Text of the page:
Brazil Travel

The history of the first Brazilian pilot

At a time when aviation in Brazil was dominated by Germans, Pernambuco’s Severiano Lins became a pioneer pilot in the country.

first, brazilian, pilot

Brazilian commercial aviation emerged from the initiative of German investors and entrepreneurs, notably Otto Ernst Meyer, founder of Varig, as well as Chancellor Hans Luther, who encouraged the expansion of German aviation in South America.

During the first years, Brazilian aviation was piloted by the Germans, partly due to the origin of the aircraft used by the pioneers Varig and Syndicato Condor (later Cruzeiro do Sul), and another due to the preference in hiring personnel with some experience, something until then nonexistent in Brazil in the 1930s.

The first Brazilian commander, however, did not have German descent, but Portuguese. Born in Palmares, Pernambuco native Severiano Lins left work at the family’s mills to venture into the Military Aviation School of Campo dos Afonsos, in Rio de Janeiro.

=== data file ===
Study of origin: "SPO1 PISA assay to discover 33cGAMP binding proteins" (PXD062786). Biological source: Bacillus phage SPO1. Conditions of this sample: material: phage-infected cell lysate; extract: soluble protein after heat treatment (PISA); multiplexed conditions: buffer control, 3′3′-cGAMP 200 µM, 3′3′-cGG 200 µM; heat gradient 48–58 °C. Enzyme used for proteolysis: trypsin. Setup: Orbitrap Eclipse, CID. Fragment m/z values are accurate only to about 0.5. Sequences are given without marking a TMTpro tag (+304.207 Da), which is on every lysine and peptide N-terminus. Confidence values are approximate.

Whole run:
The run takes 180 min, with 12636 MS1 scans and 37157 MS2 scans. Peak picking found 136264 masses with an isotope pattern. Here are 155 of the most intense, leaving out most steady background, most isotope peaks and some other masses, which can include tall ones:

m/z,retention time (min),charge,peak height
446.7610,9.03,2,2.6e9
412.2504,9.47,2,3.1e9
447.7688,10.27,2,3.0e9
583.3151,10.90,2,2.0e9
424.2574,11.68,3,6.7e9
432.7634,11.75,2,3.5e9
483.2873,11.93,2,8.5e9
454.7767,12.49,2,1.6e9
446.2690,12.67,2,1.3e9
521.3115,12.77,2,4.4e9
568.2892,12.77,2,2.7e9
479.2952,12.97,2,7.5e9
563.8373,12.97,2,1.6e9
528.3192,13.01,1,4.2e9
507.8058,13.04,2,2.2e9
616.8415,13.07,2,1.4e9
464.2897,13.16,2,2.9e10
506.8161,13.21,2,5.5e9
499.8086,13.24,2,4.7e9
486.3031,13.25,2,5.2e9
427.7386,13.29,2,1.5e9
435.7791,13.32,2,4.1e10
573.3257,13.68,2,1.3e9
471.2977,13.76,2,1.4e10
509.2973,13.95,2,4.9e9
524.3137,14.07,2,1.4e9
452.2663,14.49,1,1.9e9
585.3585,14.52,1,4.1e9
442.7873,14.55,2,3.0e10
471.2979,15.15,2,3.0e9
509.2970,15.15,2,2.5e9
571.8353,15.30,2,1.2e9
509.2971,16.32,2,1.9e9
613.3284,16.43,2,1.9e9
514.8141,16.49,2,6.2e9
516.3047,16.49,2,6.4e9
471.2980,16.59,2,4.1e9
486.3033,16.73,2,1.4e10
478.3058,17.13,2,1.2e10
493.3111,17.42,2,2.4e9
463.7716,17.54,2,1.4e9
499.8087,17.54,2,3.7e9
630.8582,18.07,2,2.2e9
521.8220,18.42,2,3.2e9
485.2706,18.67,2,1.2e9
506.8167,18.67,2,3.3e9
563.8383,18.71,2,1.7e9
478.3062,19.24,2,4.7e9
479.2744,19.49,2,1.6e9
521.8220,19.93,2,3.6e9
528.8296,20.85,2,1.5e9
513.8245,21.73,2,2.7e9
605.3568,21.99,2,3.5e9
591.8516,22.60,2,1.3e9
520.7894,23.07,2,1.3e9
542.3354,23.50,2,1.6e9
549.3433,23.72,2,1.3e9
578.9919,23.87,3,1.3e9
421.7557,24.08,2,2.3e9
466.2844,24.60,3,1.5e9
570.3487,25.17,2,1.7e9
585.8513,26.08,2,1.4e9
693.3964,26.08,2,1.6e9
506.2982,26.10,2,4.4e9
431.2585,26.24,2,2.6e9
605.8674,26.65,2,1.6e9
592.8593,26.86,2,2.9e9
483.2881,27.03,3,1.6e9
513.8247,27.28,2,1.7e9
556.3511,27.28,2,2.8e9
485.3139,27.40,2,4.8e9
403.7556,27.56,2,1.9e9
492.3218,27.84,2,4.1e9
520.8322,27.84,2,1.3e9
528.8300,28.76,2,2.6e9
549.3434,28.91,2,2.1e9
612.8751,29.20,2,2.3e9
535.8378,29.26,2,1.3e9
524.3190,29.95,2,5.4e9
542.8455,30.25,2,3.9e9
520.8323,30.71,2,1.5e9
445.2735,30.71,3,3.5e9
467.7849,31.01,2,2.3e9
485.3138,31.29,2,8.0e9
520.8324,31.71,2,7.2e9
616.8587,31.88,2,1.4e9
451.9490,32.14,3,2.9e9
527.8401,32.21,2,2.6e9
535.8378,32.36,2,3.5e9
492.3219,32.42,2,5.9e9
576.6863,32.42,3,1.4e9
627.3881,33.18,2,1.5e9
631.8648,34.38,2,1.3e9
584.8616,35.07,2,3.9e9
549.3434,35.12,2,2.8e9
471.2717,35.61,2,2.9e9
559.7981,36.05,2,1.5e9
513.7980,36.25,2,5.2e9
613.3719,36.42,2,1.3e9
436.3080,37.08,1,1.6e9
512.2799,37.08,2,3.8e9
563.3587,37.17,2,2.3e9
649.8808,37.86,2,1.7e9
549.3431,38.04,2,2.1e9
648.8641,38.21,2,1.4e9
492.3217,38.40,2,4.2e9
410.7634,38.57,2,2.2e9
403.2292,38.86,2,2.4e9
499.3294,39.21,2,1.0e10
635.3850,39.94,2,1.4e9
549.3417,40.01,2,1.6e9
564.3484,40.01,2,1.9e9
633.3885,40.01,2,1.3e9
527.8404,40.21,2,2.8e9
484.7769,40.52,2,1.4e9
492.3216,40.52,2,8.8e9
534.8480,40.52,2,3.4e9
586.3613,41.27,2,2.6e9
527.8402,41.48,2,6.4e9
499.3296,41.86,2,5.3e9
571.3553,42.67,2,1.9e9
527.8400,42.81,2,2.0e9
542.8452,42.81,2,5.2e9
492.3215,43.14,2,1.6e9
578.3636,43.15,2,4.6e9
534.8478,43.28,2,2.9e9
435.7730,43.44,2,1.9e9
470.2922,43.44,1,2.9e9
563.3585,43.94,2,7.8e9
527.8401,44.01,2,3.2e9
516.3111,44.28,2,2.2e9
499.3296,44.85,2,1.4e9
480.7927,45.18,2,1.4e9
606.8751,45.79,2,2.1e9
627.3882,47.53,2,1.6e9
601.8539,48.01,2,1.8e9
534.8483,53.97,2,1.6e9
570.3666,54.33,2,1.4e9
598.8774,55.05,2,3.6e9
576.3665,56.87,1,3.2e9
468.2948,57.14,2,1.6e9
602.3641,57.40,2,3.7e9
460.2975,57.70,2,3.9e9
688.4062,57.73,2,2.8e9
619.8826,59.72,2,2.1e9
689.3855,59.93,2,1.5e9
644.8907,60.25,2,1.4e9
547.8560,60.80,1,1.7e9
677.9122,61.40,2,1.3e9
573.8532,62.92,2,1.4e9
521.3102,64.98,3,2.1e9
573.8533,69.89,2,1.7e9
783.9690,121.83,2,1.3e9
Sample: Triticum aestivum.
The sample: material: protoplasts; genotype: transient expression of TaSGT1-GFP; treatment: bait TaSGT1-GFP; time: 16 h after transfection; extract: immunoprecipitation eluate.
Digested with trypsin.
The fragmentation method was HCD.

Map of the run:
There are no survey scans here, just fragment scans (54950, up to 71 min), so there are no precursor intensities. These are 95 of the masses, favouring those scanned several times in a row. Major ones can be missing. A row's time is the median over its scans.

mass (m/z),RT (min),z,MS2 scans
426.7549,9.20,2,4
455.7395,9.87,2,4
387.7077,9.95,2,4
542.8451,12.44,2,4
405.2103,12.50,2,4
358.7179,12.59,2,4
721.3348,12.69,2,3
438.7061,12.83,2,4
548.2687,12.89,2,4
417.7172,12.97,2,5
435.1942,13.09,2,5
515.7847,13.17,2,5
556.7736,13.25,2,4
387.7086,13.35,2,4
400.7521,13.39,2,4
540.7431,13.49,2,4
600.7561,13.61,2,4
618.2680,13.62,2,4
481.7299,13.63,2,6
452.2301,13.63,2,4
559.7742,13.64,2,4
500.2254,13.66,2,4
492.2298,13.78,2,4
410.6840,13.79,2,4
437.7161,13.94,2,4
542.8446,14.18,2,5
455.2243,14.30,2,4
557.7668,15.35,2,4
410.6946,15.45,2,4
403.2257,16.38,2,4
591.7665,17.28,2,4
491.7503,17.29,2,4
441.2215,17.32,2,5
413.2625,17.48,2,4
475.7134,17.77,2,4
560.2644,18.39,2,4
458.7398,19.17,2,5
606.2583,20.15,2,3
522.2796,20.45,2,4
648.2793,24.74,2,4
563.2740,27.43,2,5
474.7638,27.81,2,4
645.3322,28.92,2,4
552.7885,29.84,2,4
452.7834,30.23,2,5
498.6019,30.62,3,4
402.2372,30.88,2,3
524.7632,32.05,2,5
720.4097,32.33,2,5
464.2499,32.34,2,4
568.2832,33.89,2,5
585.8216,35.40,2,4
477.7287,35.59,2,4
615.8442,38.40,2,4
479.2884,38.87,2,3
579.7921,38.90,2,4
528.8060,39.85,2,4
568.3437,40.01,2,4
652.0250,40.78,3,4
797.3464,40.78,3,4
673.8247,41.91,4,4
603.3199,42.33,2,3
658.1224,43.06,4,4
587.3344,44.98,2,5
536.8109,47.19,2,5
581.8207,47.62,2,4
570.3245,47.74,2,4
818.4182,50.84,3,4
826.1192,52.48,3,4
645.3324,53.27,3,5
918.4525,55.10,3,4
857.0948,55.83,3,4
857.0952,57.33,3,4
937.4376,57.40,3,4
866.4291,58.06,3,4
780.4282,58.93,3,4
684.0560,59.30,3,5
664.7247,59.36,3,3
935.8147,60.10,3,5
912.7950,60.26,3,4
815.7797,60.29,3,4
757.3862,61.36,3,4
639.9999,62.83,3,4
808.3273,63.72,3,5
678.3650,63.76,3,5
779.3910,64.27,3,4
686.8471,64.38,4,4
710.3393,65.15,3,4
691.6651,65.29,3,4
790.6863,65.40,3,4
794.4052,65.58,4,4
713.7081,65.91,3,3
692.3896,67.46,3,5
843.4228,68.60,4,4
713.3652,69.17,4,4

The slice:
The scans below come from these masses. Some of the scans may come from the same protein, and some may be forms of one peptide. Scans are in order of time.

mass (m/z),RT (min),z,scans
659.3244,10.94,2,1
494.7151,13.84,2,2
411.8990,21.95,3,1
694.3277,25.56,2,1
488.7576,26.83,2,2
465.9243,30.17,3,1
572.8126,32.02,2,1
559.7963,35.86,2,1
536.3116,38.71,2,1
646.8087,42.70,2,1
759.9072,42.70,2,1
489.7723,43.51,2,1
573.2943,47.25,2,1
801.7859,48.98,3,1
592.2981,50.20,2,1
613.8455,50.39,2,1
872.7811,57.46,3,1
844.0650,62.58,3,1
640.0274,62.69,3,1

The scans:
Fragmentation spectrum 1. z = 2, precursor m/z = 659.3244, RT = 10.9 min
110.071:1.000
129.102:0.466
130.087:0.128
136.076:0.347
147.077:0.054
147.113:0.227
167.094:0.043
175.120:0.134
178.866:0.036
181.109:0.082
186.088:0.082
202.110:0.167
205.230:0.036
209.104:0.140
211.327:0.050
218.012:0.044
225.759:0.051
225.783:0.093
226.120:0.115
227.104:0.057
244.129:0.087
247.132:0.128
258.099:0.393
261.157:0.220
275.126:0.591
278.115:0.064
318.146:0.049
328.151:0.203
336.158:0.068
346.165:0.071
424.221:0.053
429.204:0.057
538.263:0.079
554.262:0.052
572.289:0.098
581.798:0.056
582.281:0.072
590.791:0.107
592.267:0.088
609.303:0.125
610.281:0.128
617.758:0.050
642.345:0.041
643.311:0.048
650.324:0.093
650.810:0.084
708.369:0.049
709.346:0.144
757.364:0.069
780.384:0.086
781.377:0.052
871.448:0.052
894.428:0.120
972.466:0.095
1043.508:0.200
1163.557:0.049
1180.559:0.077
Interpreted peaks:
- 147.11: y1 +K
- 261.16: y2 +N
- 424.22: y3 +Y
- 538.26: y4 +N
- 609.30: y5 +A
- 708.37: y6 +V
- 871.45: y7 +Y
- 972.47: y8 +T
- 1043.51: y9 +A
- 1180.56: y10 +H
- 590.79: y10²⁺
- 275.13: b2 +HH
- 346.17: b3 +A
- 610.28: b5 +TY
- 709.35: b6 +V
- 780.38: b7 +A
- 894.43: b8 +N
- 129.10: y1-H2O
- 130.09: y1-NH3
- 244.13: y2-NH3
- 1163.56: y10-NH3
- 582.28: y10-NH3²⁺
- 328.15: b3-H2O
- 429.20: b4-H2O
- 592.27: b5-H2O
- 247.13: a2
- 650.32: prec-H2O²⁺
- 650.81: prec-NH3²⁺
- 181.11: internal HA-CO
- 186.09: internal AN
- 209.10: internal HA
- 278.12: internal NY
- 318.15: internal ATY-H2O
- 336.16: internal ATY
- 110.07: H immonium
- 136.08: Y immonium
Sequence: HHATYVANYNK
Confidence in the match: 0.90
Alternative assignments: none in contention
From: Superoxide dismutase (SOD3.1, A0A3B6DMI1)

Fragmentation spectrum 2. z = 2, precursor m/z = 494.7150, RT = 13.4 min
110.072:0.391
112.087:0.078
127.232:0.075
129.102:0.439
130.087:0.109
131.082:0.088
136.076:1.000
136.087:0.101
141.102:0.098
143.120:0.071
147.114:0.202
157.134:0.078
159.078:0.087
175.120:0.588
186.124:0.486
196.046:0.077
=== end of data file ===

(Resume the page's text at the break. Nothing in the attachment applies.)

He was 13th in the list of candidates, but he obtained the first place among the civilian pilots and the fifth place in the general classification. When “briefing” in 1929, he spent only one year in military aviation, having received an invitation to fly in the Syndicato Condor in 1931. Due to his experience and skills, he was soon chosen as commander, thus becoming the first Brazilian to occupy such position in commercial aviation.

The Junker Ju-52 was considered one of the most modern aircraft of its time and was commanded for several years by the first Brazilian commander.

In 1936, he won the aerial tests of the 1st Wing Week, receiving the award from the then president Getúlio Vargas. The following year, he was invited to take the night flight course (at a time when there were practically no instrument flights) in Germany. He boarded the iconic LZ 127 Graf Zepplin airship, heading for Europe. The trip was considered not only an adventure, but one of the most luxurious experiences of the time. Interestingly, he made the last trip on a rigid airship, as the LZ 129 Hindemburg had been lost in an accident in New York a few days earlier.

With an impeccable flight history, he became Commander of Junker Ju-52 of Condor. Unfortunately, on January 13, 1939, less than eight years after joining the company, the first Brazilian commander died in a tragic accident in Serra do Sambê, in Rio Bonito (RJ). The Ju-52 (PP-CAY) was flying in poor visibility when it flew into the mountain due to an error in the navigation chart, which incorrectly identified the altitude of the entire mountain range in that region.